Sweet Memories of the Thanksgiving When I Prayed for Sweet Potato Pie
A little patience can fill a heart with sweet gratitude.
My mother told a funny story about me as a kindergartner. After hearing a lesson about Thanksgiving at school for the first time, I came home in tears and cried out, "We're not going to eat the turkey, are we?" Mama tried to comfort me, though she was a bit mystified. After all, I was born on a farm and understood why we raised chickens, pigs, and cows. Farm kids know where food comes from. Prodding me further, she discovered the real reason for my tears. "But, Mama," I wailed, "if we eat the turkey, who's going to bring me presents?"
Evidently, I'd confused the turkey with the Easter Bunny, but it was the ideal learning opportunity. What parent could resist explaining that Thanksgiving wasn't about getting gifts, that it was about giving, sharing, and expressing gratitude? Not my mother. Instead of berating me for being greedy, she declared I was old enough to help fix dessert for the holiday. She got me at the right age, when helping in the kitchen sounded better than getting a basket from a turkey.
Because we lived in the Deep South, our special-occasion pies were sweet potato—an ingredient harvested and abundant in the fall. (I was full-grown before I tasted pumpkin pie.) Although Mama made caramel-glazed yams every Thanksgiving and Christmas, no one called them yams otherwise. They were sweet taters. A persnickety cook, my mother baked the potatoes (never boiled them) and peeled them hot. Then came my job. She put them in a mixing bowl and handed me the potato masher. Beating the butter into them was more fun than I'd had in a long time. Less joyous was helping with the piecrust. Mama soon took over because I was overdoing it, evidently a mortal sin when it came to rolling pastry. Into the still-warm potatoes, she stirred cream, sugar, eggs, and a bit of mace and then divided the mixture among six pastry-lined pans. When they were baked to a golden brown, I could hardly wait for a taste.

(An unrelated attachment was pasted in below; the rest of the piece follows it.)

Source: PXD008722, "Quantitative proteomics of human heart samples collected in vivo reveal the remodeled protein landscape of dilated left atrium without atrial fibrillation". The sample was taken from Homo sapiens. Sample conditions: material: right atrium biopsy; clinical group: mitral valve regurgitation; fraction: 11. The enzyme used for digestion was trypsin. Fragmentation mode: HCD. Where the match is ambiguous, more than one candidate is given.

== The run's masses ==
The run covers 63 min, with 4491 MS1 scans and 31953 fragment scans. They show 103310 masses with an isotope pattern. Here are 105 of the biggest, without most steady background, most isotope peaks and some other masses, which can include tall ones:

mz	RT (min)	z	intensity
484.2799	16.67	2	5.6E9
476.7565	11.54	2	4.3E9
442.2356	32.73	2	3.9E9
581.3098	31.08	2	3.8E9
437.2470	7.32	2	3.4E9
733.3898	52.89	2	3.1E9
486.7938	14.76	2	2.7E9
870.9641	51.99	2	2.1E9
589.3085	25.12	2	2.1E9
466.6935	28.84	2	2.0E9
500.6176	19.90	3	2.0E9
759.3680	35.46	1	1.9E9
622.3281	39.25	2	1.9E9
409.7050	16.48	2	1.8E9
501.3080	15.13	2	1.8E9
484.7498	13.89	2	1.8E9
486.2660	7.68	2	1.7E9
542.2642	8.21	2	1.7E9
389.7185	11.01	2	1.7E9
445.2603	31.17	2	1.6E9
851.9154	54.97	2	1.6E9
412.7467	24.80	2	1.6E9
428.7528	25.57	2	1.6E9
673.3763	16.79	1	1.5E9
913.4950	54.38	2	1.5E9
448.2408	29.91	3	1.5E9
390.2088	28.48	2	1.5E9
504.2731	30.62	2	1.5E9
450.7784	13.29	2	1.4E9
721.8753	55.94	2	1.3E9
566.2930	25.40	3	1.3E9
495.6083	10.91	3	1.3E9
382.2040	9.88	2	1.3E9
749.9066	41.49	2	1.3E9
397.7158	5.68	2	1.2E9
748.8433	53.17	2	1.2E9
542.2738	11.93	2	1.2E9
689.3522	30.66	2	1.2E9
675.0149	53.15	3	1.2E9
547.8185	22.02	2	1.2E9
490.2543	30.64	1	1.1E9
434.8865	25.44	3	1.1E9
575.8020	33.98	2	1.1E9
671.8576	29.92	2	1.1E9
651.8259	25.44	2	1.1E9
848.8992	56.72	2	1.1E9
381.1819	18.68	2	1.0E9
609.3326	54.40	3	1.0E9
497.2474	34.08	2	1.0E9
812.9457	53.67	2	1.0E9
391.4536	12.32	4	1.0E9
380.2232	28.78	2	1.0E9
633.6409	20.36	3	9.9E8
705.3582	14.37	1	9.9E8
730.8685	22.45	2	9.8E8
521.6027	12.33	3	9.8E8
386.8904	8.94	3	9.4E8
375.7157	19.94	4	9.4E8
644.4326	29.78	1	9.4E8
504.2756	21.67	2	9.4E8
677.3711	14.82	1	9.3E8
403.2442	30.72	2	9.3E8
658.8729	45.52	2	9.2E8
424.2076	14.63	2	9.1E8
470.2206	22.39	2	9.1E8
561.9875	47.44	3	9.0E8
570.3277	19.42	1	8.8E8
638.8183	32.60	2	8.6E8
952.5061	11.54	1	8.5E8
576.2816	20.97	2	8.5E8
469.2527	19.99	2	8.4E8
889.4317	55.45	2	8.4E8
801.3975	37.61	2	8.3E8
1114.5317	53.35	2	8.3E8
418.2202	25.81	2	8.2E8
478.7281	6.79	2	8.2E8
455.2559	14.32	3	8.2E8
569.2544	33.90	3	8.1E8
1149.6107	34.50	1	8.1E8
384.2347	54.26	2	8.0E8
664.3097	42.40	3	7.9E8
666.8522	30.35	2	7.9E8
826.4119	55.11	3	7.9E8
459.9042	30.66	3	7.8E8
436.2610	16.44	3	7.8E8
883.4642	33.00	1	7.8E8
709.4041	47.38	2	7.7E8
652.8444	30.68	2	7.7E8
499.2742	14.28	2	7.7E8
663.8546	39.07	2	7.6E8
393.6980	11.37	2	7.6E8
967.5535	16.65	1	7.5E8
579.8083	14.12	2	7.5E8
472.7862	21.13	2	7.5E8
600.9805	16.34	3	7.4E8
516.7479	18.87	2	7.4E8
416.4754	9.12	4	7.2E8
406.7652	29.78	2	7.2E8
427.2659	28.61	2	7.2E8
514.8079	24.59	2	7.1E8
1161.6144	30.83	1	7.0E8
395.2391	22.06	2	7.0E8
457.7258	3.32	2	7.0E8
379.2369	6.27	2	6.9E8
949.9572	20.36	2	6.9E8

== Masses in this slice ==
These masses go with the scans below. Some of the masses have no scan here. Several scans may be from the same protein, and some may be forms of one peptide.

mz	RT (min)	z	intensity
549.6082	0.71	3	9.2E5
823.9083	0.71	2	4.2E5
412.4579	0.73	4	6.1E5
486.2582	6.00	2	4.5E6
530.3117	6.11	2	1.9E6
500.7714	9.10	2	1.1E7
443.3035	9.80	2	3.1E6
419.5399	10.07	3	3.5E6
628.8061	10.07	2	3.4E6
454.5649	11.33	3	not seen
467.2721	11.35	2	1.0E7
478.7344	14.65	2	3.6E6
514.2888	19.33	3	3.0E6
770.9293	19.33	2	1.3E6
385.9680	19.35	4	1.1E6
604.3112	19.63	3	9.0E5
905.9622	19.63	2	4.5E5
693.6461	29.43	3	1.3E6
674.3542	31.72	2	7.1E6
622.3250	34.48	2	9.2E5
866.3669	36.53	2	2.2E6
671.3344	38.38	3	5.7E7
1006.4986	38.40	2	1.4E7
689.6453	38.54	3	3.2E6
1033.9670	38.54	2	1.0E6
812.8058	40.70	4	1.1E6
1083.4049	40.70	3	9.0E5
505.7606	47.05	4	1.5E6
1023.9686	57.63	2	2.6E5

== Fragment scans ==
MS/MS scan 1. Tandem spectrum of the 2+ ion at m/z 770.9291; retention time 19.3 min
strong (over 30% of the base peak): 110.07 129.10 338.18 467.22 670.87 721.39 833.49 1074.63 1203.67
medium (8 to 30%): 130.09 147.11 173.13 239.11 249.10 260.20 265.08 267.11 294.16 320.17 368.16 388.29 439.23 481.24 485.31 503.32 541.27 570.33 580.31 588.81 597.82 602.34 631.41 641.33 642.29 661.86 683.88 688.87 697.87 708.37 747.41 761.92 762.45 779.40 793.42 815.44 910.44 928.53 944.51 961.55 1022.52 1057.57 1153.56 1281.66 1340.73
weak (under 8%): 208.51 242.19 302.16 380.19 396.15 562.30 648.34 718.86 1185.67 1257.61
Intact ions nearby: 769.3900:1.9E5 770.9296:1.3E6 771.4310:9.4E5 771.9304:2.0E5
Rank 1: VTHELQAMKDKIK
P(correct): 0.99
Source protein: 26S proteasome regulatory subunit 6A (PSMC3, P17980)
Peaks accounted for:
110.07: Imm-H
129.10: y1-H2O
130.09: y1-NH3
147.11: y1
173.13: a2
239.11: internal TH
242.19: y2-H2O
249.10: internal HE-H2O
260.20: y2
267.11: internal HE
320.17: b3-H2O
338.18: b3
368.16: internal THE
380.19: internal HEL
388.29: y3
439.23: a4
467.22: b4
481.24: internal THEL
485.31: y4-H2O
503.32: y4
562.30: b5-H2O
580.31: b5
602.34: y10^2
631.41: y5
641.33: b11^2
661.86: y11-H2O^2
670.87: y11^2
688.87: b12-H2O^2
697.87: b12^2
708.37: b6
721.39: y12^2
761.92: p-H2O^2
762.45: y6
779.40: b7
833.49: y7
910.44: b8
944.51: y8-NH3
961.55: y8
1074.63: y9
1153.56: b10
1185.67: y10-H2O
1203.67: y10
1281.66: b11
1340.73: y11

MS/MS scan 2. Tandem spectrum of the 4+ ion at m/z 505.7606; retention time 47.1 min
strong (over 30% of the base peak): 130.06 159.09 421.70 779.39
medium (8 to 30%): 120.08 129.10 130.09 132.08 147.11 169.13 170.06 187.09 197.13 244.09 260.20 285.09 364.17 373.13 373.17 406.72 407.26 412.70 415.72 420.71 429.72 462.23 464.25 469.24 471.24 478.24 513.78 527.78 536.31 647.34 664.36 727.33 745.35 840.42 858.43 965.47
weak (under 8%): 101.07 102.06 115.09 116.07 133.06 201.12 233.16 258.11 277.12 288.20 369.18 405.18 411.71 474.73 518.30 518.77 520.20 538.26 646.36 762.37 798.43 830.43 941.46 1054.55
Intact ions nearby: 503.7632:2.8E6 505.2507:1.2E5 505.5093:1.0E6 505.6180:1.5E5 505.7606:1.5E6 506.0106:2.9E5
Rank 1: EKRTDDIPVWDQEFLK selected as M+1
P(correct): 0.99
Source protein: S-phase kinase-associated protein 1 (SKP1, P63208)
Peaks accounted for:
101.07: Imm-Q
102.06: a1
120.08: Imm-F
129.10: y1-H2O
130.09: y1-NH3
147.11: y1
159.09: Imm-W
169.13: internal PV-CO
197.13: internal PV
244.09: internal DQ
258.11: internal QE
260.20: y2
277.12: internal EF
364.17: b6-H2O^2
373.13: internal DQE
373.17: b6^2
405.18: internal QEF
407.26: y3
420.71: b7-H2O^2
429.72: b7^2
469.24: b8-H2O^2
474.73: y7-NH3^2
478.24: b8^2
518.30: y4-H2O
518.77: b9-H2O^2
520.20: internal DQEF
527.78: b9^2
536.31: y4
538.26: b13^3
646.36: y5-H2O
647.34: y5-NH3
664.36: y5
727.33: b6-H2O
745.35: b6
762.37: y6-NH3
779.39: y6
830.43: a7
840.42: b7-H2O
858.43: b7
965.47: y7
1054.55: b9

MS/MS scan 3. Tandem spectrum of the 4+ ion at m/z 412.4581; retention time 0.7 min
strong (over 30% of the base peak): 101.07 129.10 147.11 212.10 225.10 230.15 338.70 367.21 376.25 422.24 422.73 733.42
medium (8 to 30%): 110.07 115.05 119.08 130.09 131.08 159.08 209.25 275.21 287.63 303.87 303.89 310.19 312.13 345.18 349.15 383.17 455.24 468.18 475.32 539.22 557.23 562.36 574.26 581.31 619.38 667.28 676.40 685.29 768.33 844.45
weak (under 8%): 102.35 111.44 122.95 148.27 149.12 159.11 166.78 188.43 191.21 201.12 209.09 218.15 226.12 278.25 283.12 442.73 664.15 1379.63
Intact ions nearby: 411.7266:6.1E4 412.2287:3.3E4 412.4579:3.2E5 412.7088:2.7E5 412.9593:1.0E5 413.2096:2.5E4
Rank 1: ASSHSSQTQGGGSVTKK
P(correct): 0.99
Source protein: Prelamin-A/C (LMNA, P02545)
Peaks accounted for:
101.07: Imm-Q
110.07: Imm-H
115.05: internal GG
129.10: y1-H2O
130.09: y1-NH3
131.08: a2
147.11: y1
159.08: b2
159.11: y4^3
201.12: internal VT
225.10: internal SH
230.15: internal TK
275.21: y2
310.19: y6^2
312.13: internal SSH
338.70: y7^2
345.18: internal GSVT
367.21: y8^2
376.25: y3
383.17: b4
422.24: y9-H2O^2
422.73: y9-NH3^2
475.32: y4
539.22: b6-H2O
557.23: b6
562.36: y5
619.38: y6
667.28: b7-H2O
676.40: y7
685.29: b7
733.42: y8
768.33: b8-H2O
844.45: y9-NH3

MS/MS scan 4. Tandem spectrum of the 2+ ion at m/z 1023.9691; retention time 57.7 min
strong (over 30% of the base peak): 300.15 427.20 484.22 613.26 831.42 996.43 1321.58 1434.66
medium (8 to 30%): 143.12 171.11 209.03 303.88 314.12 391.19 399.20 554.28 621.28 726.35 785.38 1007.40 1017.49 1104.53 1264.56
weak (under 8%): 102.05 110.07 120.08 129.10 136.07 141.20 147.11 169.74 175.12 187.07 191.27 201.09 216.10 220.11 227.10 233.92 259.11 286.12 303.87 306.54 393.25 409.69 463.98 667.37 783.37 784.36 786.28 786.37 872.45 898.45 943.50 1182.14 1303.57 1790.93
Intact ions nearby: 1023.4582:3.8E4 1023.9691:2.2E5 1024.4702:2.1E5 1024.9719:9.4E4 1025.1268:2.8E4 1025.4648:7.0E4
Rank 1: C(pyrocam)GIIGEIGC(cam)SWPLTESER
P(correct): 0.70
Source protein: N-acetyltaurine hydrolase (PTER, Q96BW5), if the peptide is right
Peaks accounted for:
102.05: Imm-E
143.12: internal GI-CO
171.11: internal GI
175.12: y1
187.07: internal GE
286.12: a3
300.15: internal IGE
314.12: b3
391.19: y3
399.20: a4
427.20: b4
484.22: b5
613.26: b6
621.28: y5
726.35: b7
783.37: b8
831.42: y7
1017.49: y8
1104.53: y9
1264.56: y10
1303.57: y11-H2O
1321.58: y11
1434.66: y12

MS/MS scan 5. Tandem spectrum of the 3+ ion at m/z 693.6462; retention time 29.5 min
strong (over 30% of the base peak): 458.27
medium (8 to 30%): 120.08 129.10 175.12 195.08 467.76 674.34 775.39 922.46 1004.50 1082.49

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But wait I must. In my childhood home, the kids ate in the kitchen while the adults got the fancy fixings in the dining room. On that November day, I counted relatives, praying for enough dessert to go around. After the turkey-and-dressing feast, my mother called on me to pass out pie. In a hand-smocked dress, I performed my duty nervously, eyes on the prize. In the end, as feared, only one pie was left, which Mama took to the kids' table. She divvied it up and then said, "Now, y'all say your blessing."
"Uncle Johnny already did," I said, surprised.
Mama smiled and replied, "I know, but aren't you especially grateful right this minute?"
Her meaning became clear when my cousins and I joined hands and bowed our little heads. Even at such a young age, I knew somehow that our shared gratitude went far beyond a single slice of sweet potato pie.